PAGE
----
Upon the issue whether the parties were engaged in interstate commerce in the operation of the train at the time of the injury to the intestate, the plaintiff introduced the testimony of Edward J. Pierce, a messenger of the American Express Company, in substance to the effect that he had a book, made up by himself while on the train, which told the valuable packages that were left at the different stations; that these packages were accompanied by way bills; that each package had a way bill and was copied on to the book from the way bill; that he made the entries on this book from way bills he received; that the only information he had with reference to the place where any of the packages came from was the information be got from the way bill corresponding with the name and sticker on the package; that whatever was on the surface of the packages in the way of names and stickers and whatever there was on the way bills was the entire source of information from which he made the entries; that he knew nothing about what any package contained or about where it came from except the information he got from the package itself and the way bill.
Subject to the exception of the defendant the witness testified, that on December 24, 1912, certain packages came from outside the State and were delivered within the State; that he "left one package from West Shore Depot, New York, a sealed package at West Newton; from Albany, New York, a package that went down to Newton Centre, and from West Shore, New York, a package of cigars; from West Shore again a sealed package for West Newton, signed for by A. Kirk." The book of entries was then put in evidence subject to the exception of the defendant, and from the book sixteen different entries were read to the jury of packages brought from without the State and delivered within the State on December 24, 1912. One of these packages bore the way bill number 317. A delivery sheet was then admitted in evidence subject to the exception of the defendant, and the entry from this sheet was then read to the jury as follows: "Waybill 317, dated December 23rd, from Albany, New York; package, jewelry sealed; addressed to F. Witherbee; destination, Brae Burn Country Club." Frances Witherbee testified that she received a present of jewelry at Christmas at the Brae Burn Country Club; that there was a card in the package; that she did not have the card now; and was permitted to testify subject to the exception of the defendant, that the name on the card was Frank Fripp, and that he lived in Albany.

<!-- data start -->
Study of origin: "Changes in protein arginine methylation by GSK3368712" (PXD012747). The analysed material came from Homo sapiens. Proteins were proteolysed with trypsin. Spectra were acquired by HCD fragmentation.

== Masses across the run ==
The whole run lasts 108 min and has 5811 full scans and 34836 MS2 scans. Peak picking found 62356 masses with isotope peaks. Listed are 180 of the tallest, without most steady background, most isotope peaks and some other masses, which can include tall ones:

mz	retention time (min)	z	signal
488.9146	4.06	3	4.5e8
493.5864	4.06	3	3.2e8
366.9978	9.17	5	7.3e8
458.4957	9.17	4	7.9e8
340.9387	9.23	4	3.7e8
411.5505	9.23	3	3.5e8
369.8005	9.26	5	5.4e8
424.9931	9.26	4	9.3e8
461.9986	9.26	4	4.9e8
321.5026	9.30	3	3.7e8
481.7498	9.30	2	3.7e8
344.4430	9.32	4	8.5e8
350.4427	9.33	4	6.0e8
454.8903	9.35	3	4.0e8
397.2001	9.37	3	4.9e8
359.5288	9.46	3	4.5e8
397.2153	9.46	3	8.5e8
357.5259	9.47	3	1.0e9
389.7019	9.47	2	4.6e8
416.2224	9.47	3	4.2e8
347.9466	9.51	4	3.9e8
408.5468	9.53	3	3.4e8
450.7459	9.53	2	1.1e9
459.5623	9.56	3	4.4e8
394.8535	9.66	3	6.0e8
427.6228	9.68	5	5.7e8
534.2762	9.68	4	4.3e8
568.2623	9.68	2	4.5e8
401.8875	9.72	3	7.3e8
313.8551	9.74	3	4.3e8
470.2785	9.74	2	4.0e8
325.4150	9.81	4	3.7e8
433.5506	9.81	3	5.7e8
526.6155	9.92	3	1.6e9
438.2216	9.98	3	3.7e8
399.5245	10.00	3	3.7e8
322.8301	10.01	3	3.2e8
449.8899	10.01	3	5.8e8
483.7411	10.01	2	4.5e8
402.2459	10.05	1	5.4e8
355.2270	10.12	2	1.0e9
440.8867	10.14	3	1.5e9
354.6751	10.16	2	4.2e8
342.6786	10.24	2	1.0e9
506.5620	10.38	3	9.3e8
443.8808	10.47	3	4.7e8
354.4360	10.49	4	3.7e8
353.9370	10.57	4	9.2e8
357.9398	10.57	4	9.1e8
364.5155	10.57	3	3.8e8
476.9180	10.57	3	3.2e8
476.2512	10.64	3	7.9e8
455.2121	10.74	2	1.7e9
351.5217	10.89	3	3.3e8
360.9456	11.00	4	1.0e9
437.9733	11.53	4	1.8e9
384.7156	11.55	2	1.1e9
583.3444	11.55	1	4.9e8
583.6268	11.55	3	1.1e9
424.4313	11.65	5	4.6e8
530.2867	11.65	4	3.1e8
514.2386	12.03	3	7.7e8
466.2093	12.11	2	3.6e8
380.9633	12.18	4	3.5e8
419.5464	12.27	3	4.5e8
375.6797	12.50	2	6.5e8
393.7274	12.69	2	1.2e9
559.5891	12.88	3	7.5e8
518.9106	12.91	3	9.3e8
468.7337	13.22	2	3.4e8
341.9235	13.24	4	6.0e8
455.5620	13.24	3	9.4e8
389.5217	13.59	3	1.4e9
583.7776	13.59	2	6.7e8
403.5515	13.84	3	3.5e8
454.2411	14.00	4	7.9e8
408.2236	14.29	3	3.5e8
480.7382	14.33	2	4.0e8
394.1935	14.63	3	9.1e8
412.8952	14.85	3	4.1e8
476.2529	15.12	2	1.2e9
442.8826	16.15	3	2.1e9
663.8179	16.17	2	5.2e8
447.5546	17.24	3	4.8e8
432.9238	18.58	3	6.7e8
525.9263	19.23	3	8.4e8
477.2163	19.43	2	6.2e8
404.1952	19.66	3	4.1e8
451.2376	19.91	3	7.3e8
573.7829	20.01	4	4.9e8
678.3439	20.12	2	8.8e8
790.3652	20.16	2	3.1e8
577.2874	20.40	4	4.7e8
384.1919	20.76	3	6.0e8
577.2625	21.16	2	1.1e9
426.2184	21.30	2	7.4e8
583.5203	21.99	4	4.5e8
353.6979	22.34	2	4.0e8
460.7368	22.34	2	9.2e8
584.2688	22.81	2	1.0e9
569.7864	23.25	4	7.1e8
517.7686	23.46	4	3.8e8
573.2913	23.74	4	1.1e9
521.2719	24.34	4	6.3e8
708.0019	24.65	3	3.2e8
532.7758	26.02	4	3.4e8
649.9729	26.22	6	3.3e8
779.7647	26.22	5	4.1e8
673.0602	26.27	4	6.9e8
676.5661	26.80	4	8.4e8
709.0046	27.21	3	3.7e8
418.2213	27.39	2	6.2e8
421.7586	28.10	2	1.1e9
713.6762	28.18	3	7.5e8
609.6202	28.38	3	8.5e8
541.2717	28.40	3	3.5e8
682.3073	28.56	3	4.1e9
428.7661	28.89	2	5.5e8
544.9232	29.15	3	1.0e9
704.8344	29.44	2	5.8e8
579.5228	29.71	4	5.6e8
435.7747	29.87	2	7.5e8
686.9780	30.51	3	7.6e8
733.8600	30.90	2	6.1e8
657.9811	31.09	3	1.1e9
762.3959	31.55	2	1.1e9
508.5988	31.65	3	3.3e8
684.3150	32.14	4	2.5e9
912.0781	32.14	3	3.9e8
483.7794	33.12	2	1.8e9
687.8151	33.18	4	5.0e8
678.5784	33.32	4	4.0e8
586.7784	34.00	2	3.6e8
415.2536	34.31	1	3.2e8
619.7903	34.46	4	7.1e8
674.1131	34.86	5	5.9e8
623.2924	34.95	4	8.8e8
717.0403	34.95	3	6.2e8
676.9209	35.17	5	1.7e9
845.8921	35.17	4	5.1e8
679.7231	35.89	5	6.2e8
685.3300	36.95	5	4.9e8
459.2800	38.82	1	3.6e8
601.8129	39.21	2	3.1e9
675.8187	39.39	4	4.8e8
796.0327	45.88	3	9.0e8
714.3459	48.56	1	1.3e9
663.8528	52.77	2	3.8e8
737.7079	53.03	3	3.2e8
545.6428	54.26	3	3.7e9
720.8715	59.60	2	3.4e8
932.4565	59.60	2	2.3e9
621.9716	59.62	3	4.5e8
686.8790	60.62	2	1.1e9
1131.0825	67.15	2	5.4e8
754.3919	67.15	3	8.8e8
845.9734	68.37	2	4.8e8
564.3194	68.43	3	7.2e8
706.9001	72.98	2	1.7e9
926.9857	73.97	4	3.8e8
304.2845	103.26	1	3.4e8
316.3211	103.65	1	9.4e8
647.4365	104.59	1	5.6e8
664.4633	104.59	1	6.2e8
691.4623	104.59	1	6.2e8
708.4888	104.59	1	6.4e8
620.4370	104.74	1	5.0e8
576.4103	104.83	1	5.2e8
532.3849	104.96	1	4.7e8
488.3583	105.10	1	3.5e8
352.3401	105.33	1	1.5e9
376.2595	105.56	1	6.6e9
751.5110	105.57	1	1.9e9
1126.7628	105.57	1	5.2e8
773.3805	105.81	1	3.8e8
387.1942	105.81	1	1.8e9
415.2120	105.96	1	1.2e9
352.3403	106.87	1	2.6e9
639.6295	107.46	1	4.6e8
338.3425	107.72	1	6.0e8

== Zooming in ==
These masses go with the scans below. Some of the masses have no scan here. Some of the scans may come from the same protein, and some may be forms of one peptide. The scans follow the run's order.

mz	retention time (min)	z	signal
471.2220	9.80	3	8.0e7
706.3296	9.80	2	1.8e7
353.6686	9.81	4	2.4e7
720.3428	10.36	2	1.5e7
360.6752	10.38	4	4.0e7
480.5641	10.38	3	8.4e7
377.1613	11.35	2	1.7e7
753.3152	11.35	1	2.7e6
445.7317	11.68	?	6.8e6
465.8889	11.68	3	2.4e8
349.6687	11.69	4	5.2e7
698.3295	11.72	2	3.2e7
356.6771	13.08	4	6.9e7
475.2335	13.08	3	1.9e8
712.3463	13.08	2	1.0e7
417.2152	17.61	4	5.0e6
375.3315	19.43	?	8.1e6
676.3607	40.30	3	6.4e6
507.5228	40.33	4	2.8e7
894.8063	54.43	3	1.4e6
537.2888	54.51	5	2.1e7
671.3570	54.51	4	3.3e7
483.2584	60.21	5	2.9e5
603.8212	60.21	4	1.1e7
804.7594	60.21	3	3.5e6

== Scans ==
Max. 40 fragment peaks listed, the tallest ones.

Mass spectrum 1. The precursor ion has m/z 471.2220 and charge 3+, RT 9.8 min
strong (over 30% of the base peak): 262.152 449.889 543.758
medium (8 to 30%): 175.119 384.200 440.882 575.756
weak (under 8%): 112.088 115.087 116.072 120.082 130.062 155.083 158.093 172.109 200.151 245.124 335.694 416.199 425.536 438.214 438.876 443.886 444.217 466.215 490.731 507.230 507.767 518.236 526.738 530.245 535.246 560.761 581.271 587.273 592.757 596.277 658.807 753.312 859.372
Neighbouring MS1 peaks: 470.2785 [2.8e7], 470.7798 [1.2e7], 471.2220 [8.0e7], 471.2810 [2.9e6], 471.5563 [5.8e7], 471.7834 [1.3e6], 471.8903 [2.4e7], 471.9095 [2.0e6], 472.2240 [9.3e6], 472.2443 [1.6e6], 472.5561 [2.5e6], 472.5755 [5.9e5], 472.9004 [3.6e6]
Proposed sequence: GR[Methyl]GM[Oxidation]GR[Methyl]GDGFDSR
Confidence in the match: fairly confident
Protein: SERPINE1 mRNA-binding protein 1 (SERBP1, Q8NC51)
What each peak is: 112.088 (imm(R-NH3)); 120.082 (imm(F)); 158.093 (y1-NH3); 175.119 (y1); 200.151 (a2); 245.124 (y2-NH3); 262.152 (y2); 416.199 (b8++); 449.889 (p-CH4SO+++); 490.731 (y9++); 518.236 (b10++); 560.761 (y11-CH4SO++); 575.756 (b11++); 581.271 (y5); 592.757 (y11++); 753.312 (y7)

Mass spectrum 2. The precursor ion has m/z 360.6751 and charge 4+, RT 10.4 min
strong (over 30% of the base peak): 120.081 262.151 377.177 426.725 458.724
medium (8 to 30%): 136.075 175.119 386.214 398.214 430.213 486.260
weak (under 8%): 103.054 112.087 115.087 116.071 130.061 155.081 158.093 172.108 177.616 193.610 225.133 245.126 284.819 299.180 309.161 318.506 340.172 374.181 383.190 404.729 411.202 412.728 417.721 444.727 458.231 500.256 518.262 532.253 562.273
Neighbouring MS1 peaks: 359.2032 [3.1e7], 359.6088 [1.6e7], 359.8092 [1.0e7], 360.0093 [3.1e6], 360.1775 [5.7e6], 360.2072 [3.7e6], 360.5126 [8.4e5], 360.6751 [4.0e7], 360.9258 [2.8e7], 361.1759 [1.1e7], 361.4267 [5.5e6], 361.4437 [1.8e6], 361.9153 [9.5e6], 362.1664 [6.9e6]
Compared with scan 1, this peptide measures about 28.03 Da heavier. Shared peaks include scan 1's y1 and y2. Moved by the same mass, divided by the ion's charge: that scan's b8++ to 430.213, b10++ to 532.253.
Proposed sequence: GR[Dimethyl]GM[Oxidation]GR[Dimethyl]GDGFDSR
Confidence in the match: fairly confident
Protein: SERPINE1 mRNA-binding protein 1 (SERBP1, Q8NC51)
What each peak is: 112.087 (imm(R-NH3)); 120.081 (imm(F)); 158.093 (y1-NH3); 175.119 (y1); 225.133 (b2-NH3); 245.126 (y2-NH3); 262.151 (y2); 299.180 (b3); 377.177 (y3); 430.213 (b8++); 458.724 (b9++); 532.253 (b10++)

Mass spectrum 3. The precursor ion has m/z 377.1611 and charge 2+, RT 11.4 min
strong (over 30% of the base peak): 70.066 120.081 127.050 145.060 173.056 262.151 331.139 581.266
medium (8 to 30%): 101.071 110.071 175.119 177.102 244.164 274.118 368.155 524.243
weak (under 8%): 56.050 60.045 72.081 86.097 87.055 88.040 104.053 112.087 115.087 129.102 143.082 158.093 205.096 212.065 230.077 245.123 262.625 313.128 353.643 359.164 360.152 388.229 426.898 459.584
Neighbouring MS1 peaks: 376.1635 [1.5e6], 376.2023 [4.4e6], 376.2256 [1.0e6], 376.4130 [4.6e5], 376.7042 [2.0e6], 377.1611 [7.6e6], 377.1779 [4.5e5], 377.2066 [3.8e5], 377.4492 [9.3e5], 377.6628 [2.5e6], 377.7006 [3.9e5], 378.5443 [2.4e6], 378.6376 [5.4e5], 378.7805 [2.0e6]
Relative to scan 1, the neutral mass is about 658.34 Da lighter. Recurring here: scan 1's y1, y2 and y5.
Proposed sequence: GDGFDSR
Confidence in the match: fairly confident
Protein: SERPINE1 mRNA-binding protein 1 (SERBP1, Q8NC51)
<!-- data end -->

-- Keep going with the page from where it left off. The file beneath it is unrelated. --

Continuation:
The book and entries should not have been received in evidence to prove that the packages on the train were being carried in a continuous shipment from one State to their destination in another State. The knowledge of Pierce, who made the declaration, was derived solely and entirely from an inspection of way bills and stickers on packages. The book and entries while made in the usual course of business were not required by law to be made. They were not shop books and they were not entries "in an account . . . book" within the meaning of St. 1913, c. 288. Butchers Slaughtering Melting Association v. Boston, 214 Mass. 254, 259. Kaplan v. Gross, 223 Mass. 152.
The entries in the book and on the delivery sheet were not admissible as secondary evidence to prove the contents of the way bills; because the way bills themselves as acts, admissions, or declarations of the American Express Company, were not admissible against the defendant in the absence of evidence that the American Express Company received the packages or issued the way bills as agent or by authority of the defendant.
The evidence on cross-examination of the engineer as to the rate of speed the train of the intestate was running when the signal was given to stop it, could have no tendency to prove how fast the other train was moving when or just before it struck the intestate, and the evidence could not have injured the defendant. There was evidence to warrant a finding that the peril of the intestate should have been seen and the speed of the train sufficiently reduced to avoid striking him.